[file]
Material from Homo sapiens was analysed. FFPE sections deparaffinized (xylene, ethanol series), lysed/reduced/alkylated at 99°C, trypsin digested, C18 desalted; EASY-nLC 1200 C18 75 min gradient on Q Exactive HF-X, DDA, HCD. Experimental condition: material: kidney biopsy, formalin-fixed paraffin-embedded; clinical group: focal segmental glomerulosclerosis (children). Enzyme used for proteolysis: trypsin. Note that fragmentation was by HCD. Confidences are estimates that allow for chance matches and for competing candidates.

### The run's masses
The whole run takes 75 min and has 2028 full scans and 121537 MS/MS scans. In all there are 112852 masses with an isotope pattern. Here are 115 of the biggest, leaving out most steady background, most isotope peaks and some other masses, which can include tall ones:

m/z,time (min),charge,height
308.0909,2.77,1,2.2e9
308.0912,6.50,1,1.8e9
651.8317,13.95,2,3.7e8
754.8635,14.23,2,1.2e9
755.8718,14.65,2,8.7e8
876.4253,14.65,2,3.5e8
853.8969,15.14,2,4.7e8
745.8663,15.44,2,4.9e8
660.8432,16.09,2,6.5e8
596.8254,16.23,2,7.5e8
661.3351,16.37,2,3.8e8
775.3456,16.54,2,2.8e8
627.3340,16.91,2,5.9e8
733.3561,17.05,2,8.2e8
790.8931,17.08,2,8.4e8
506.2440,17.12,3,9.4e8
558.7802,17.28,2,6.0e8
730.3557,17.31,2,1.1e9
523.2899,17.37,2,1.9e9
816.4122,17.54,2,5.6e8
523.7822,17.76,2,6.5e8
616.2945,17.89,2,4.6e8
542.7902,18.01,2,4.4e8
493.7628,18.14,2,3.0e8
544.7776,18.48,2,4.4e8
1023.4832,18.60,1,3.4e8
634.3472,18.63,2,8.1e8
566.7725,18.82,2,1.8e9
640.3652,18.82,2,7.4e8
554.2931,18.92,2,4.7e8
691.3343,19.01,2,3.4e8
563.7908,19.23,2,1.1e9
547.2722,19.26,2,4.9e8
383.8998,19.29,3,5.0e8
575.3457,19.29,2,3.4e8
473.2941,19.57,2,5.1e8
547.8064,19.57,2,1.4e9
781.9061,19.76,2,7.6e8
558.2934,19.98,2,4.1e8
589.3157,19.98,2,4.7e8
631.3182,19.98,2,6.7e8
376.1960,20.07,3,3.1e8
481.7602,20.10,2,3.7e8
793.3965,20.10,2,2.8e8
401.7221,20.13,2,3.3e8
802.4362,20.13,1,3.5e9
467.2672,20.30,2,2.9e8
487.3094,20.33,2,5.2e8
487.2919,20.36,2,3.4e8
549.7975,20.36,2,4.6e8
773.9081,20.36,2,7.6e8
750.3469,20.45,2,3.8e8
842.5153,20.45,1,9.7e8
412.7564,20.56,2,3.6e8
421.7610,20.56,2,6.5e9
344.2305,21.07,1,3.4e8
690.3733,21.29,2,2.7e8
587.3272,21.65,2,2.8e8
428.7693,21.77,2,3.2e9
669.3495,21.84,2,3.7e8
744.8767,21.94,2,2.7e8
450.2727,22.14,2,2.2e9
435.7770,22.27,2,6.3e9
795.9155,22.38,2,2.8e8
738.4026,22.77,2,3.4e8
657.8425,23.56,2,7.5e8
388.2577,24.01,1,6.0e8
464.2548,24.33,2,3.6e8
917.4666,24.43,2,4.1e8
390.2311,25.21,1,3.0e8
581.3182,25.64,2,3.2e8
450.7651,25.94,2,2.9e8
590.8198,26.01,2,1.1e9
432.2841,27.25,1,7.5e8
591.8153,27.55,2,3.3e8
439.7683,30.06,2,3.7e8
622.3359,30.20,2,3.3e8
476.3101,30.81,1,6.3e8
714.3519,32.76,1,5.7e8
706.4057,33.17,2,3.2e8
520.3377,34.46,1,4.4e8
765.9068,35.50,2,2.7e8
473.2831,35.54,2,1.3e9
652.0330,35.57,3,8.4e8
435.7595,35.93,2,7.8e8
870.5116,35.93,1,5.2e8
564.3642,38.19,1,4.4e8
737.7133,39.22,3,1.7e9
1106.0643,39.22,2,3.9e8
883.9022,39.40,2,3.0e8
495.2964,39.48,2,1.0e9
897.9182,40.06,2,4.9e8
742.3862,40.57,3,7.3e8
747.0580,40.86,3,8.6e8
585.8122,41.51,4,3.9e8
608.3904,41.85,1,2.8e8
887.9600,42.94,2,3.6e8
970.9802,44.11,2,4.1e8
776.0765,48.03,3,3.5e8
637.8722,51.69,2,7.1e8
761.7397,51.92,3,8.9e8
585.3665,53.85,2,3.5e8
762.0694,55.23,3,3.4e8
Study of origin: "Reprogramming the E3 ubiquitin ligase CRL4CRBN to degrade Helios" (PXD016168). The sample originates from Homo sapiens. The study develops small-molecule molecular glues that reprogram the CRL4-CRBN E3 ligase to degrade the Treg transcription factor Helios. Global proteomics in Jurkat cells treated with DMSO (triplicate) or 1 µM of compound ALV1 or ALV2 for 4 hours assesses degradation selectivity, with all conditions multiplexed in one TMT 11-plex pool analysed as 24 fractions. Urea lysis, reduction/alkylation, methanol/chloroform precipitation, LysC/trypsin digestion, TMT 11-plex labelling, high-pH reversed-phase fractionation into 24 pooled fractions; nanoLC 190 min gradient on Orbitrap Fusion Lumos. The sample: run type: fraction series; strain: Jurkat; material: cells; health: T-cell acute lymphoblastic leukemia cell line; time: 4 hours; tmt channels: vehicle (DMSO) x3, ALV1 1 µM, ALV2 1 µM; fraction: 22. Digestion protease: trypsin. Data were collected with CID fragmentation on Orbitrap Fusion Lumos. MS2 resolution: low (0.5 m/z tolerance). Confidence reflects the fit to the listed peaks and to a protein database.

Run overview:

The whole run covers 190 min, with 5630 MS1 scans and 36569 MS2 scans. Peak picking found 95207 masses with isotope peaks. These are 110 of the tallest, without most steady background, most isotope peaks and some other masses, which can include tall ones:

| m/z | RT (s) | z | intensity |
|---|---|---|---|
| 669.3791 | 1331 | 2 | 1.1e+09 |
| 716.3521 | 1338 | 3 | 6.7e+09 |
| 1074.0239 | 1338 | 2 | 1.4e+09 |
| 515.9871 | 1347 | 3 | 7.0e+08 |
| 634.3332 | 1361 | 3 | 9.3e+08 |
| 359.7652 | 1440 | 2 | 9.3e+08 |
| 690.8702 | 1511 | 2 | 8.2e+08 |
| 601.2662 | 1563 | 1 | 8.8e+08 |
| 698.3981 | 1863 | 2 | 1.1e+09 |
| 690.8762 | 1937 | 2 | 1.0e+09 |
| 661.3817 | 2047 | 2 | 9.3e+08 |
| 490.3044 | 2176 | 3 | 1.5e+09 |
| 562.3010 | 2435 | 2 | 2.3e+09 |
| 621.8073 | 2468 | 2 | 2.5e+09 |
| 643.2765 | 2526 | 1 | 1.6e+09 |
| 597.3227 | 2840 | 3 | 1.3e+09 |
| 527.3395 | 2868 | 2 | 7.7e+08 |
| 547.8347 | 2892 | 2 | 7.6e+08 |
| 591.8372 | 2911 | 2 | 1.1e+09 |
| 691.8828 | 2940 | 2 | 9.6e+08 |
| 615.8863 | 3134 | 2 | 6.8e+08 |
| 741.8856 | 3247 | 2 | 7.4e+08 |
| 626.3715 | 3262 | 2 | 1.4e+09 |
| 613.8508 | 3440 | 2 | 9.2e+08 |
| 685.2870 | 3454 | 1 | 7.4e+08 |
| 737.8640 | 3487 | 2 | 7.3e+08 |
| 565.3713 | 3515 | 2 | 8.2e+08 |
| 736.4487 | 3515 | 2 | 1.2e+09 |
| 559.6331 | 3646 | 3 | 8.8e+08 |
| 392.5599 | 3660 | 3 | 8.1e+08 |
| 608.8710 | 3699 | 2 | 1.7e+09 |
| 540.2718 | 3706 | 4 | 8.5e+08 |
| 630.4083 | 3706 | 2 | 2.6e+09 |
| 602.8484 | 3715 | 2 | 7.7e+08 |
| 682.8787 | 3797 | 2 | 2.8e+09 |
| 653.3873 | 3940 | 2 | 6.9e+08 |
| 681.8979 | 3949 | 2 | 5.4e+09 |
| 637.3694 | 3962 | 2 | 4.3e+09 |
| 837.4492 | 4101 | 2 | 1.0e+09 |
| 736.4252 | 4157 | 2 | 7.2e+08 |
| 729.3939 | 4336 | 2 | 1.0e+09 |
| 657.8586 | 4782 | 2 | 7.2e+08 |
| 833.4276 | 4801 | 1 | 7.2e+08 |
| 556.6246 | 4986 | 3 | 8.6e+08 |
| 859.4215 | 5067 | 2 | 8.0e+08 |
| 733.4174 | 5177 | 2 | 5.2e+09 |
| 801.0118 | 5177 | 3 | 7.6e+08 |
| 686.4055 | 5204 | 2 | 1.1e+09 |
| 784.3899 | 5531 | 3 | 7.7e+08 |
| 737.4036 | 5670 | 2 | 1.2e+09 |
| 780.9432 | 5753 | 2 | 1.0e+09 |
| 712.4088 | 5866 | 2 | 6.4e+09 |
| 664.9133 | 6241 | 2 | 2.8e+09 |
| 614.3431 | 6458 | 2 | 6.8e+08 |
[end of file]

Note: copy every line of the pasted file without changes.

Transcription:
Material from Homo sapiens was analysed. FFPE sections deparaffinized (xylene, ethanol series), lysed/reduced/alkylated at 99°C, trypsin digested, C18 desalted; EASY-nLC 1200 C18 75 min gradient on Q Exactive HF-X, DDA, HCD. Experimental condition: material: kidney biopsy, formalin-fixed paraffin-embedded; clinical group: focal segmental glomerulosclerosis (children). Enzyme used for proteolysis: trypsin. Note that fragmentation was by HCD. Confidences are estimates that allow for chance matches and for competing candidates.

### The run's masses
The whole run takes 75 min and has 2028 full scans and 121537 MS/MS scans. In all there are 112852 masses with an isotope pattern. Here are 115 of the biggest, leaving out most steady background, most isotope peaks and some other masses, which can include tall ones:

m/z,time (min),charge,height
308.0909,2.77,1,2.2e9
308.0912,6.50,1,1.8e9
651.8317,13.95,2,3.7e8
754.8635,14.23,2,1.2e9
755.8718,14.65,2,8.7e8
876.4253,14.65,2,3.5e8
853.8969,15.14,2,4.7e8
745.8663,15.44,2,4.9e8
660.8432,16.09,2,6.5e8
596.8254,16.23,2,7.5e8
661.3351,16.37,2,3.8e8
775.3456,16.54,2,2.8e8
627.3340,16.91,2,5.9e8
733.3561,17.05,2,8.2e8
790.8931,17.08,2,8.4e8
506.2440,17.12,3,9.4e8
558.7802,17.28,2,6.0e8
730.3557,17.31,2,1.1e9
523.2899,17.37,2,1.9e9
816.4122,17.54,2,5.6e8
523.7822,17.76,2,6.5e8
616.2945,17.89,2,4.6e8
542.7902,18.01,2,4.4e8
493.7628,18.14,2,3.0e8
544.7776,18.48,2,4.4e8
1023.4832,18.60,1,3.4e8
634.3472,18.63,2,8.1e8
566.7725,18.82,2,1.8e9
640.3652,18.82,2,7.4e8
554.2931,18.92,2,4.7e8
691.3343,19.01,2,3.4e8
563.7908,19.23,2,1.1e9
547.2722,19.26,2,4.9e8
383.8998,19.29,3,5.0e8
575.3457,19.29,2,3.4e8
473.2941,19.57,2,5.1e8
547.8064,19.57,2,1.4e9
781.9061,19.76,2,7.6e8
558.2934,19.98,2,4.1e8
589.3157,19.98,2,4.7e8
631.3182,19.98,2,6.7e8
376.1960,20.07,3,3.1e8
481.7602,20.10,2,3.7e8
793.3965,20.10,2,2.8e8
401.7221,20.13,2,3.3e8
802.4362,20.13,1,3.5e9
467.2672,20.30,2,2.9e8
487.3094,20.33,2,5.2e8
487.2919,20.36,2,3.4e8
549.7975,20.36,2,4.6e8
773.9081,20.36,2,7.6e8
750.3469,20.45,2,3.8e8
842.5153,20.45,1,9.7e8
412.7564,20.56,2,3.6e8
421.7610,20.56,2,6.5e9
344.2305,21.07,1,3.4e8
690.3733,21.29,2,2.7e8
587.3272,21.65,2,2.8e8
428.7693,21.77,2,3.2e9
669.3495,21.84,2,3.7e8
744.8767,21.94,2,2.7e8
450.2727,22.14,2,2.2e9
435.7770,22.27,2,6.3e9
795.9155,22.38,2,2.8e8
738.4026,22.77,2,3.4e8
657.8425,23.56,2,7.5e8
388.2577,24.01,1,6.0e8
464.2548,24.33,2,3.6e8
917.4666,24.43,2,4.1e8
390.2311,25.21,1,3.0e8
581.3182,25.64,2,3.2e8
450.7651,25.94,2,2.9e8
590.8198,26.01,2,1.1e9
432.2841,27.25,1,7.5e8
591.8153,27.55,2,3.3e8
439.7683,30.06,2,3.7e8
622.3359,30.20,2,3.3e8
476.3101,30.81,1,6.3e8
714.3519,32.76,1,5.7e8
706.4057,33.17,2,3.2e8
520.3377,34.46,1,4.4e8
765.9068,35.50,2,2.7e8
473.2831,35.54,2,1.3e9
652.0330,35.57,3,8.4e8
435.7595,35.93,2,7.8e8
870.5116,35.93,1,5.2e8
564.3642,38.19,1,4.4e8
737.7133,39.22,3,1.7e9
1106.0643,39.22,2,3.9e8
883.9022,39.40,2,3.0e8
495.2964,39.48,2,1.0e9
897.9182,40.06,2,4.9e8
742.3862,40.57,3,7.3e8
747.0580,40.86,3,8.6e8
585.8122,41.51,4,3.9e8
608.3904,41.85,1,2.8e8
887.9600,42.94,2,3.6e8
970.9802,44.11,2,4.1e8
776.0765,48.03,3,3.5e8
637.8722,51.69,2,7.1e8
761.7397,51.92,3,8.9e8
585.3665,53.85,2,3.5e8
762.0694,55.23,3,3.4e8
Study of origin: "Reprogramming the E3 ubiquitin ligase CRL4CRBN to degrade Helios" (PXD016168). The sample originates from Homo sapiens. The study develops small-molecule molecular glues that reprogram the CRL4-CRBN E3 ligase to degrade the Treg transcription factor Helios. Global proteomics in Jurkat cells treated with DMSO (triplicate) or 1 µM of compound ALV1 or ALV2 for 4 hours assesses degradation selectivity, with all conditions multiplexed in one TMT 11-plex pool analysed as 24 fractions. Urea lysis, reduction/alkylation, methanol/chloroform precipitation, LysC/trypsin digestion, TMT 11-plex labelling, high-pH reversed-phase fractionation into 24 pooled fractions; nanoLC 190 min gradient on Orbitrap Fusion Lumos. The sample: run type: fraction series; strain: Jurkat; material: cells; health: T-cell acute lymphoblastic leukemia cell line; time: 4 hours; tmt channels: vehicle (DMSO) x3, ALV1 1 µM, ALV2 1 µM; fraction: 22. Digestion protease: trypsin. Data were collected with CID fragmentation on Orbitrap Fusion Lumos. MS2 resolution: low (0.5 m/z tolerance). Confidence reflects the fit to the listed peaks and to a protein database.

Run overview:

The whole run covers 190 min, with 5630 MS1 scans and 36569 MS2 scans. Peak picking found 95207 masses with isotope peaks. These are 110 of the tallest, without most steady background, most isotope peaks and some other masses, which can include tall ones:

| m/z | RT (s) | z | intensity |
|---|---|---|---|
| 669.3791 | 1331 | 2 | 1.1e+09 |
| 716.3521 | 1338 | 3 | 6.7e+09 |
| 1074.0239 | 1338 | 2 | 1.4e+09 |
| 515.9871 | 1347 | 3 | 7.0e+08 |
| 634.3332 | 1361 | 3 | 9.3e+08 |
| 359.7652 | 1440 | 2 | 9.3e+08 |
| 690.8702 | 1511 | 2 | 8.2e+08 |
| 601.2662 | 1563 | 1 | 8.8e+08 |
| 698.3981 | 1863 | 2 | 1.1e+09 |
| 690.8762 | 1937 | 2 | 1.0e+09 |
| 661.3817 | 2047 | 2 | 9.3e+08 |
| 490.3044 | 2176 | 3 | 1.5e+09 |
| 562.3010 | 2435 | 2 | 2.3e+09 |
| 621.8073 | 2468 | 2 | 2.5e+09 |
| 643.2765 | 2526 | 1 | 1.6e+09 |
| 597.3227 | 2840 | 3 | 1.3e+09 |
| 527.3395 | 2868 | 2 | 7.7e+08 |
| 547.8347 | 2892 | 2 | 7.6e+08 |
| 591.8372 | 2911 | 2 | 1.1e+09 |
| 691.8828 | 2940 | 2 | 9.6e+08 |
| 615.8863 | 3134 | 2 | 6.8e+08 |
| 741.8856 | 3247 | 2 | 7.4e+08 |
| 626.3715 | 3262 | 2 | 1.4e+09 |
| 613.8508 | 3440 | 2 | 9.2e+08 |
| 685.2870 | 3454 | 1 | 7.4e+08 |
| 737.8640 | 3487 | 2 | 7.3e+08 |
| 565.3713 | 3515 | 2 | 8.2e+08 |
| 736.4487 | 3515 | 2 | 1.2e+09 |
| 559.6331 | 3646 | 3 | 8.8e+08 |
| 392.5599 | 3660 | 3 | 8.1e+08 |
| 608.8710 | 3699 | 2 | 1.7e+09 |
| 540.2718 | 3706 | 4 | 8.5e+08 |
| 630.4083 | 3706 | 2 | 2.6e+09 |
| 602.8484 | 3715 | 2 | 7.7e+08 |
| 682.8787 | 3797 | 2 | 2.8e+09 |
| 653.3873 | 3940 | 2 | 6.9e+08 |
| 681.8979 | 3949 | 2 | 5.4e+09 |
| 637.3694 | 3962 | 2 | 4.3e+09 |
| 837.4492 | 4101 | 2 | 1.0e+09 |
| 736.4252 | 4157 | 2 | 7.2e+08 |
| 729.3939 | 4336 | 2 | 1.0e+09 |
| 657.8586 | 4782 | 2 | 7.2e+08 |
| 833.4276 | 4801 | 1 | 7.2e+08 |
| 556.6246 | 4986 | 3 | 8.6e+08 |
| 859.4215 | 5067 | 2 | 8.0e+08 |
| 733.4174 | 5177 | 2 | 5.2e+09 |
| 801.0118 | 5177 | 3 | 7.6e+08 |
| 686.4055 | 5204 | 2 | 1.1e+09 |
| 784.3899 | 5531 | 3 | 7.7e+08 |
| 737.4036 | 5670 | 2 | 1.2e+09 |
| 780.9432 | 5753 | 2 | 1.0e+09 |
| 712.4088 | 5866 | 2 | 6.4e+09 |
| 664.9133 | 6241 | 2 | 2.8e+09 |
| 614.3431 | 6458 | 2 | 6.8e+08 |